YouTube constantly seems to be skirting controversy, the latest is news that updated terms and conditions give the company the ability to terminate channels without prior warning.
These terms are set to come in to place from December 10 and potentially puts millions of channels and creators at risk in ways that the current terms don’t. In simple terms, YouTube is giving itself the ability to delete channels that don’t make the platform enough money.
[Update 2]: YouTube has tweeted from the @TeamYouTube account to clarify the stance on this existing clause being given new prominence within ToS. They have confirmed that channels they won’t terminate channels if they do not make money.
The wording is, in fact, referring to the actual YouTube platform rather than ‘channels’. Meaning that termination will be of defunct or underused features like the internal YouTube messaging platform or YouTube Studio Classic. So panic over.
To clarify, there are no new rights in our ToS to terminate an account bc it’s not making money. As before, we may discontinue certain YouTube features or parts of the service, for ex., if they're outdated or have low usage. This does not impact creators/viewers in any new ways.
— TeamYouTube (@TeamYouTube) November 11, 2019
This is fantastic news but it’s a little disappointing that it wasn’t made immediately clear from the original ToS. Hopefully, we can see further updates be less obtuse and far more clear when published.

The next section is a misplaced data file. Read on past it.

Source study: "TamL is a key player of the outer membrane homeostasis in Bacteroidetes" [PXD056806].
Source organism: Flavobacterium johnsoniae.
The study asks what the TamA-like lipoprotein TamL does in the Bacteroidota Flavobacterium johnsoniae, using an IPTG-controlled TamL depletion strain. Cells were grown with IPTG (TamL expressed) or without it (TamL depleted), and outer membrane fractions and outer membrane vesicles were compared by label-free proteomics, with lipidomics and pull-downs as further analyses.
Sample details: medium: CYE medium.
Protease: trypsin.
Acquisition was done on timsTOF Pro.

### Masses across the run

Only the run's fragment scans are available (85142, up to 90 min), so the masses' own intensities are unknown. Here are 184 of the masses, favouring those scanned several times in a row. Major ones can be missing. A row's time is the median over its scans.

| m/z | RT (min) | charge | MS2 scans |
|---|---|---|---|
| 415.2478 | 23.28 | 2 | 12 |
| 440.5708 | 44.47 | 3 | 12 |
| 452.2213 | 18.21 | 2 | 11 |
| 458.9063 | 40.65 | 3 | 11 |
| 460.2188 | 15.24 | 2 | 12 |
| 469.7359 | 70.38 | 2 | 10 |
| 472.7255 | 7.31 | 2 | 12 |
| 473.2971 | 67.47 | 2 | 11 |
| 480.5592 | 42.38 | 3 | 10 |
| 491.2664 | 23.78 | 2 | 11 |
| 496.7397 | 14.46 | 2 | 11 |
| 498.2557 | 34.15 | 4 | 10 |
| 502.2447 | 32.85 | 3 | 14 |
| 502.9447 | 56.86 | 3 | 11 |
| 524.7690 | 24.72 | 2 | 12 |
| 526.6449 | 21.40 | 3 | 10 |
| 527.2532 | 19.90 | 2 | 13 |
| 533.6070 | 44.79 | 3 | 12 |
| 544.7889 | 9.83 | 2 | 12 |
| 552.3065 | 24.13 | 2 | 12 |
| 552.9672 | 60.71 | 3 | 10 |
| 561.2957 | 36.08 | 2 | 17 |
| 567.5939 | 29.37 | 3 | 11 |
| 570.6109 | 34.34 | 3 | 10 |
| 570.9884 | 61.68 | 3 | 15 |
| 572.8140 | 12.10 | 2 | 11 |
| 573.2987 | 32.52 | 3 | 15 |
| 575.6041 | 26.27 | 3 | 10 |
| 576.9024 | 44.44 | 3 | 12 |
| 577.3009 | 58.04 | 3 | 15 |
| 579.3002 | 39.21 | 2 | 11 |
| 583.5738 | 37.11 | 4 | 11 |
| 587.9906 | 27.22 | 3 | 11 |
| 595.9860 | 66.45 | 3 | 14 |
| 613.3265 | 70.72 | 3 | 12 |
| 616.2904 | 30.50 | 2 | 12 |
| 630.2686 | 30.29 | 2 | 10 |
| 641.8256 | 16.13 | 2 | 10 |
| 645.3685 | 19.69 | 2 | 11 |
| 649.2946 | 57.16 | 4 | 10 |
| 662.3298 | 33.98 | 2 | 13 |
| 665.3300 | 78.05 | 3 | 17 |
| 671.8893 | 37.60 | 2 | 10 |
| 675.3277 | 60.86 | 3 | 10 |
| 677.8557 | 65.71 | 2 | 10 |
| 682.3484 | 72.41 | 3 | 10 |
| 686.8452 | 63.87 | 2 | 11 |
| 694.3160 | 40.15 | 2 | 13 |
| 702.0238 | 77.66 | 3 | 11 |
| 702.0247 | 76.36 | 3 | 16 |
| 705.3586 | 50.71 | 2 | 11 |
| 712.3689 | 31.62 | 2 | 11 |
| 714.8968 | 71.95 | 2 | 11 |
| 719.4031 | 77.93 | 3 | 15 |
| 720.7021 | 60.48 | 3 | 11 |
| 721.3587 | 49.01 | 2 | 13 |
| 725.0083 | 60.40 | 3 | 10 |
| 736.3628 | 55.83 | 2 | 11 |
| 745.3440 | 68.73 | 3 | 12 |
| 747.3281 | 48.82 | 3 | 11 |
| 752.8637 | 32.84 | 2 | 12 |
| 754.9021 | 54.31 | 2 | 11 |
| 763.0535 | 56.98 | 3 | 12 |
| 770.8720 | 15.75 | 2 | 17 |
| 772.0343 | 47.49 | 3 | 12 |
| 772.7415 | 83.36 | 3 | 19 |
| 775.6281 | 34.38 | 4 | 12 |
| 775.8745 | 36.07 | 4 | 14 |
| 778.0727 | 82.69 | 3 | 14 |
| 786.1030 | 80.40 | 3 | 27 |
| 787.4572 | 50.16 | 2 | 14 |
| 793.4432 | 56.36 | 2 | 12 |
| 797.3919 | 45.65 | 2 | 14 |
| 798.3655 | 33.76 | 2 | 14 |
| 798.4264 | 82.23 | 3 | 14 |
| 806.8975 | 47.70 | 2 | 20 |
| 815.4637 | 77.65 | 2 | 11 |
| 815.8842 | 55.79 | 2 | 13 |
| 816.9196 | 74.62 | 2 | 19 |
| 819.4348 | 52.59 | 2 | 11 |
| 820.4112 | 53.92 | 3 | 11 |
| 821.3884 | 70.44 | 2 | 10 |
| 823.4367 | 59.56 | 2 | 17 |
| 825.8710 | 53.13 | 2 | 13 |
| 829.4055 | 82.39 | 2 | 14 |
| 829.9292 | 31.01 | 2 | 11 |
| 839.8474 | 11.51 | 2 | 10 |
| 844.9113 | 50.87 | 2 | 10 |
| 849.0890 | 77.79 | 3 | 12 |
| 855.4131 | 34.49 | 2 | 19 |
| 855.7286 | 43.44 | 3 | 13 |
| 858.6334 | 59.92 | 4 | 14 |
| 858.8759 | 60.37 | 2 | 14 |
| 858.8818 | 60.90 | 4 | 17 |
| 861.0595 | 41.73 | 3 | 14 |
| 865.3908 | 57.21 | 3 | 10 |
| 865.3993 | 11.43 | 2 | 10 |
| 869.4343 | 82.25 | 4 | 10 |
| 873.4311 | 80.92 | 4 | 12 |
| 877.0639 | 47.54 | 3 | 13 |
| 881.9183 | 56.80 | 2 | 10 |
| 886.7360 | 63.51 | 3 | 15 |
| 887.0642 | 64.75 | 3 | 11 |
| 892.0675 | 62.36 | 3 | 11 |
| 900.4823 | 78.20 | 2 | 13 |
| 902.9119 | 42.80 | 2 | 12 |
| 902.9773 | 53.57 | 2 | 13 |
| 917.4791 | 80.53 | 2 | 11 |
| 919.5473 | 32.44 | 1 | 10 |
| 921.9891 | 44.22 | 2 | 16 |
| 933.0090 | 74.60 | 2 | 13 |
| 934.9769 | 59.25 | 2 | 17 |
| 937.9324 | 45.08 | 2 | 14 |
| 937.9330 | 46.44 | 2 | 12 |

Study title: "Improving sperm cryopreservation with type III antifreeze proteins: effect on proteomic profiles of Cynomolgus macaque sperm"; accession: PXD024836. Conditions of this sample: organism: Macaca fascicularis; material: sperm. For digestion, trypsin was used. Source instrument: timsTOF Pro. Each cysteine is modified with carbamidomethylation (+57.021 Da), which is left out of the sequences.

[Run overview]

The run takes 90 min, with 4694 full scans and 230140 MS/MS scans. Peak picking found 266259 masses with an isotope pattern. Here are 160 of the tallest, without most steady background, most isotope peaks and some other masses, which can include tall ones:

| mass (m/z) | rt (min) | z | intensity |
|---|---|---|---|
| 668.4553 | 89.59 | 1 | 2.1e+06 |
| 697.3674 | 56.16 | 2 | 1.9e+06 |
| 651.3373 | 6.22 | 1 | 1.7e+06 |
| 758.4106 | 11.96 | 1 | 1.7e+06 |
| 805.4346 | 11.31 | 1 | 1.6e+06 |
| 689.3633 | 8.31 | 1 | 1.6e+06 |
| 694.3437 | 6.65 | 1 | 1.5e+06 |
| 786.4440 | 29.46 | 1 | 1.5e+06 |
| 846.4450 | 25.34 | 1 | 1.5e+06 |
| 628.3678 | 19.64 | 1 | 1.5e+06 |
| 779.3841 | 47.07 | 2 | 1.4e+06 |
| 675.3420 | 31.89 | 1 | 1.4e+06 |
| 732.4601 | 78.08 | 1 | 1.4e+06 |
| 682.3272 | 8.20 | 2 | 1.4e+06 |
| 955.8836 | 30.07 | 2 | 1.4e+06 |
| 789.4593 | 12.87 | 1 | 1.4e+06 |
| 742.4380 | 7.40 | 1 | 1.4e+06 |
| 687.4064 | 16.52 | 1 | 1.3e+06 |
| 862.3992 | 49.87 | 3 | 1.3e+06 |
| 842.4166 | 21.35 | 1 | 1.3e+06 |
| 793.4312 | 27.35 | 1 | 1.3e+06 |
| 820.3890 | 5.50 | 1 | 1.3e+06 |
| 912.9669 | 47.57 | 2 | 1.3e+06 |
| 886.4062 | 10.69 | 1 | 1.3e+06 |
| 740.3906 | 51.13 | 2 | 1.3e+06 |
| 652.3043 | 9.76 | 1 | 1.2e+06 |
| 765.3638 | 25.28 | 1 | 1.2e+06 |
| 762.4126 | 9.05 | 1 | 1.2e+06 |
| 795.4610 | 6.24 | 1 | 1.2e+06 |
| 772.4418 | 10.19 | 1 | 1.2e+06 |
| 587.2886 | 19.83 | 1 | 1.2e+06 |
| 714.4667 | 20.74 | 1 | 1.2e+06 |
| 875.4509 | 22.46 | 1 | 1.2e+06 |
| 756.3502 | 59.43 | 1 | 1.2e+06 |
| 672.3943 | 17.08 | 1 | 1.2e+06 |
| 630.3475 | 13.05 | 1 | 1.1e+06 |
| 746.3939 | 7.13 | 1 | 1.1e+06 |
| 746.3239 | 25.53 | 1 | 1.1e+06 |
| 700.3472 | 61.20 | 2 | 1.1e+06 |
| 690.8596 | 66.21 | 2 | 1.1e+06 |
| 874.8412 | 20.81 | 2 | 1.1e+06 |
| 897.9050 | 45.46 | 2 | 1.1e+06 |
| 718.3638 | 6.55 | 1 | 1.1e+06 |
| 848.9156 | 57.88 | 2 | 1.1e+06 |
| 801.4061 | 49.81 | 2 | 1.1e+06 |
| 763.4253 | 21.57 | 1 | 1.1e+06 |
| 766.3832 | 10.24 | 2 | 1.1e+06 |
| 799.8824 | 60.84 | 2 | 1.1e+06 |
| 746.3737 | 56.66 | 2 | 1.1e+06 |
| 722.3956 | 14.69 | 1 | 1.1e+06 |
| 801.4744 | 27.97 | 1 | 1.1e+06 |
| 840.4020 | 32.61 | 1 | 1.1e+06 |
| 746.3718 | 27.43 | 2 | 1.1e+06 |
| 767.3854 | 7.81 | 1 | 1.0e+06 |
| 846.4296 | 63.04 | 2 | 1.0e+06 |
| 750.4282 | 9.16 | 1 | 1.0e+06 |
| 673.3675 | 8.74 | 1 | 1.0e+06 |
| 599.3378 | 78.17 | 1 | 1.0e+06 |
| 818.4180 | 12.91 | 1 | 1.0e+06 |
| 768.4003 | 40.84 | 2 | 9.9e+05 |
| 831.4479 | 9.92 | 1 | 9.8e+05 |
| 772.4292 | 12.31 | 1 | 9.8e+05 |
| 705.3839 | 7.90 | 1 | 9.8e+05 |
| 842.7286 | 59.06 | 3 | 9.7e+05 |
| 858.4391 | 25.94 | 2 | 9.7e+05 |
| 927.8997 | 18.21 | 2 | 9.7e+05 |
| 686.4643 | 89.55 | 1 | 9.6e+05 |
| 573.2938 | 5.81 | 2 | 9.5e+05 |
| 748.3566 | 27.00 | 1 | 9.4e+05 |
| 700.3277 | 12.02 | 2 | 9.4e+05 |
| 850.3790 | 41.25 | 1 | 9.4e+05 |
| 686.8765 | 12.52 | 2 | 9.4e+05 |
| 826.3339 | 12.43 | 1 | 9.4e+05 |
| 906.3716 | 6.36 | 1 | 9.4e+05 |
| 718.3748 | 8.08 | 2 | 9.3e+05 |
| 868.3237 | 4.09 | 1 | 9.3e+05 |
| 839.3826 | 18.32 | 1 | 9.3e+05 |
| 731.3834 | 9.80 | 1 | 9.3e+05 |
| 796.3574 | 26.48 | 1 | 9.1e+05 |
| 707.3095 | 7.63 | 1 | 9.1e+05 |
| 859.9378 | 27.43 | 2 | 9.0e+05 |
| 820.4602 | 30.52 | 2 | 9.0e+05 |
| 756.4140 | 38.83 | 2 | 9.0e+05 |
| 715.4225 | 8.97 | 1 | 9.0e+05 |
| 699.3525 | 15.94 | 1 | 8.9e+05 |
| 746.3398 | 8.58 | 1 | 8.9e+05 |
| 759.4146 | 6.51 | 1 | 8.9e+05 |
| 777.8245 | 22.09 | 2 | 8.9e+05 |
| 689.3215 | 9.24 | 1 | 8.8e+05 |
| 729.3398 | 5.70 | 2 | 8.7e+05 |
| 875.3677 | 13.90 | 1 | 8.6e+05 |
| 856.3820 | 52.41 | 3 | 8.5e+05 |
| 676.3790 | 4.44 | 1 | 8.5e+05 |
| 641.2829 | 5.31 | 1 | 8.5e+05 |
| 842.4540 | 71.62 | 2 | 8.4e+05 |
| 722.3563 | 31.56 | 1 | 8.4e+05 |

[Update 1]: After reaching out, a spokesperson has told us that YouTube has “made some changes to our Terms of Service in order to make them easier to read and to ensure they’re up to date. We’re not changing the way our products work, how we collect or process data, or any of your settings.”
The spokesperson also went on to make it clear that this, in fact, isn’t a new clause and has always been part of the existing terms. The enhanced visibility and prominence has been added to help ensure that creators and users are far more aware of the already existing terms. Despite that it’s still difficult to ascertain how this particular clause is currently enforced, or how it may be enforced in future.
It’s likely that this clause exists to protect both advertisers and viewers from potentially harmful video content that could be shared on the platform.
In the updated terms section titled “Account Suspension & Termination”, the new plans include the following new statement:
YouTube may terminate your access, or your Google account’s access to all or part of the Service if YouTube believes, in its sole discretion, that provision of the Service to you is no longer commercially viable.
It’s worth noting that nothing remotely close to this exists in the current YouTube Terms of Service — which were last updated in July 2019. YouTube started sending out emails notifying people of the new terms in a much more digestible format and it has not gone down well over on Reddit.
We don’t know for certain how YouTube will determine how a channel is ‘no longer commercially viable’ before termination simply because of how vague it is. YouTube could terminate channels that consume tons of video content but use ad-blocking software or extensions.
Additionally, YouTube could even delete Google accounts associated with YouTube accounts and profiles. The new terms state that Gmail, Google Photos, Google Docs, and Drive access can be lost just because their YouTube account is no longer ‘commercially viable’.
We’re not sure just how YouTube will determine which channels meet these new criteria or if it is simply a safety net for repeat offenders who attempt to circumvent the already existing terms. 9to5Google has reached out to YouTube for comment and further information and will update this post should we receive a response.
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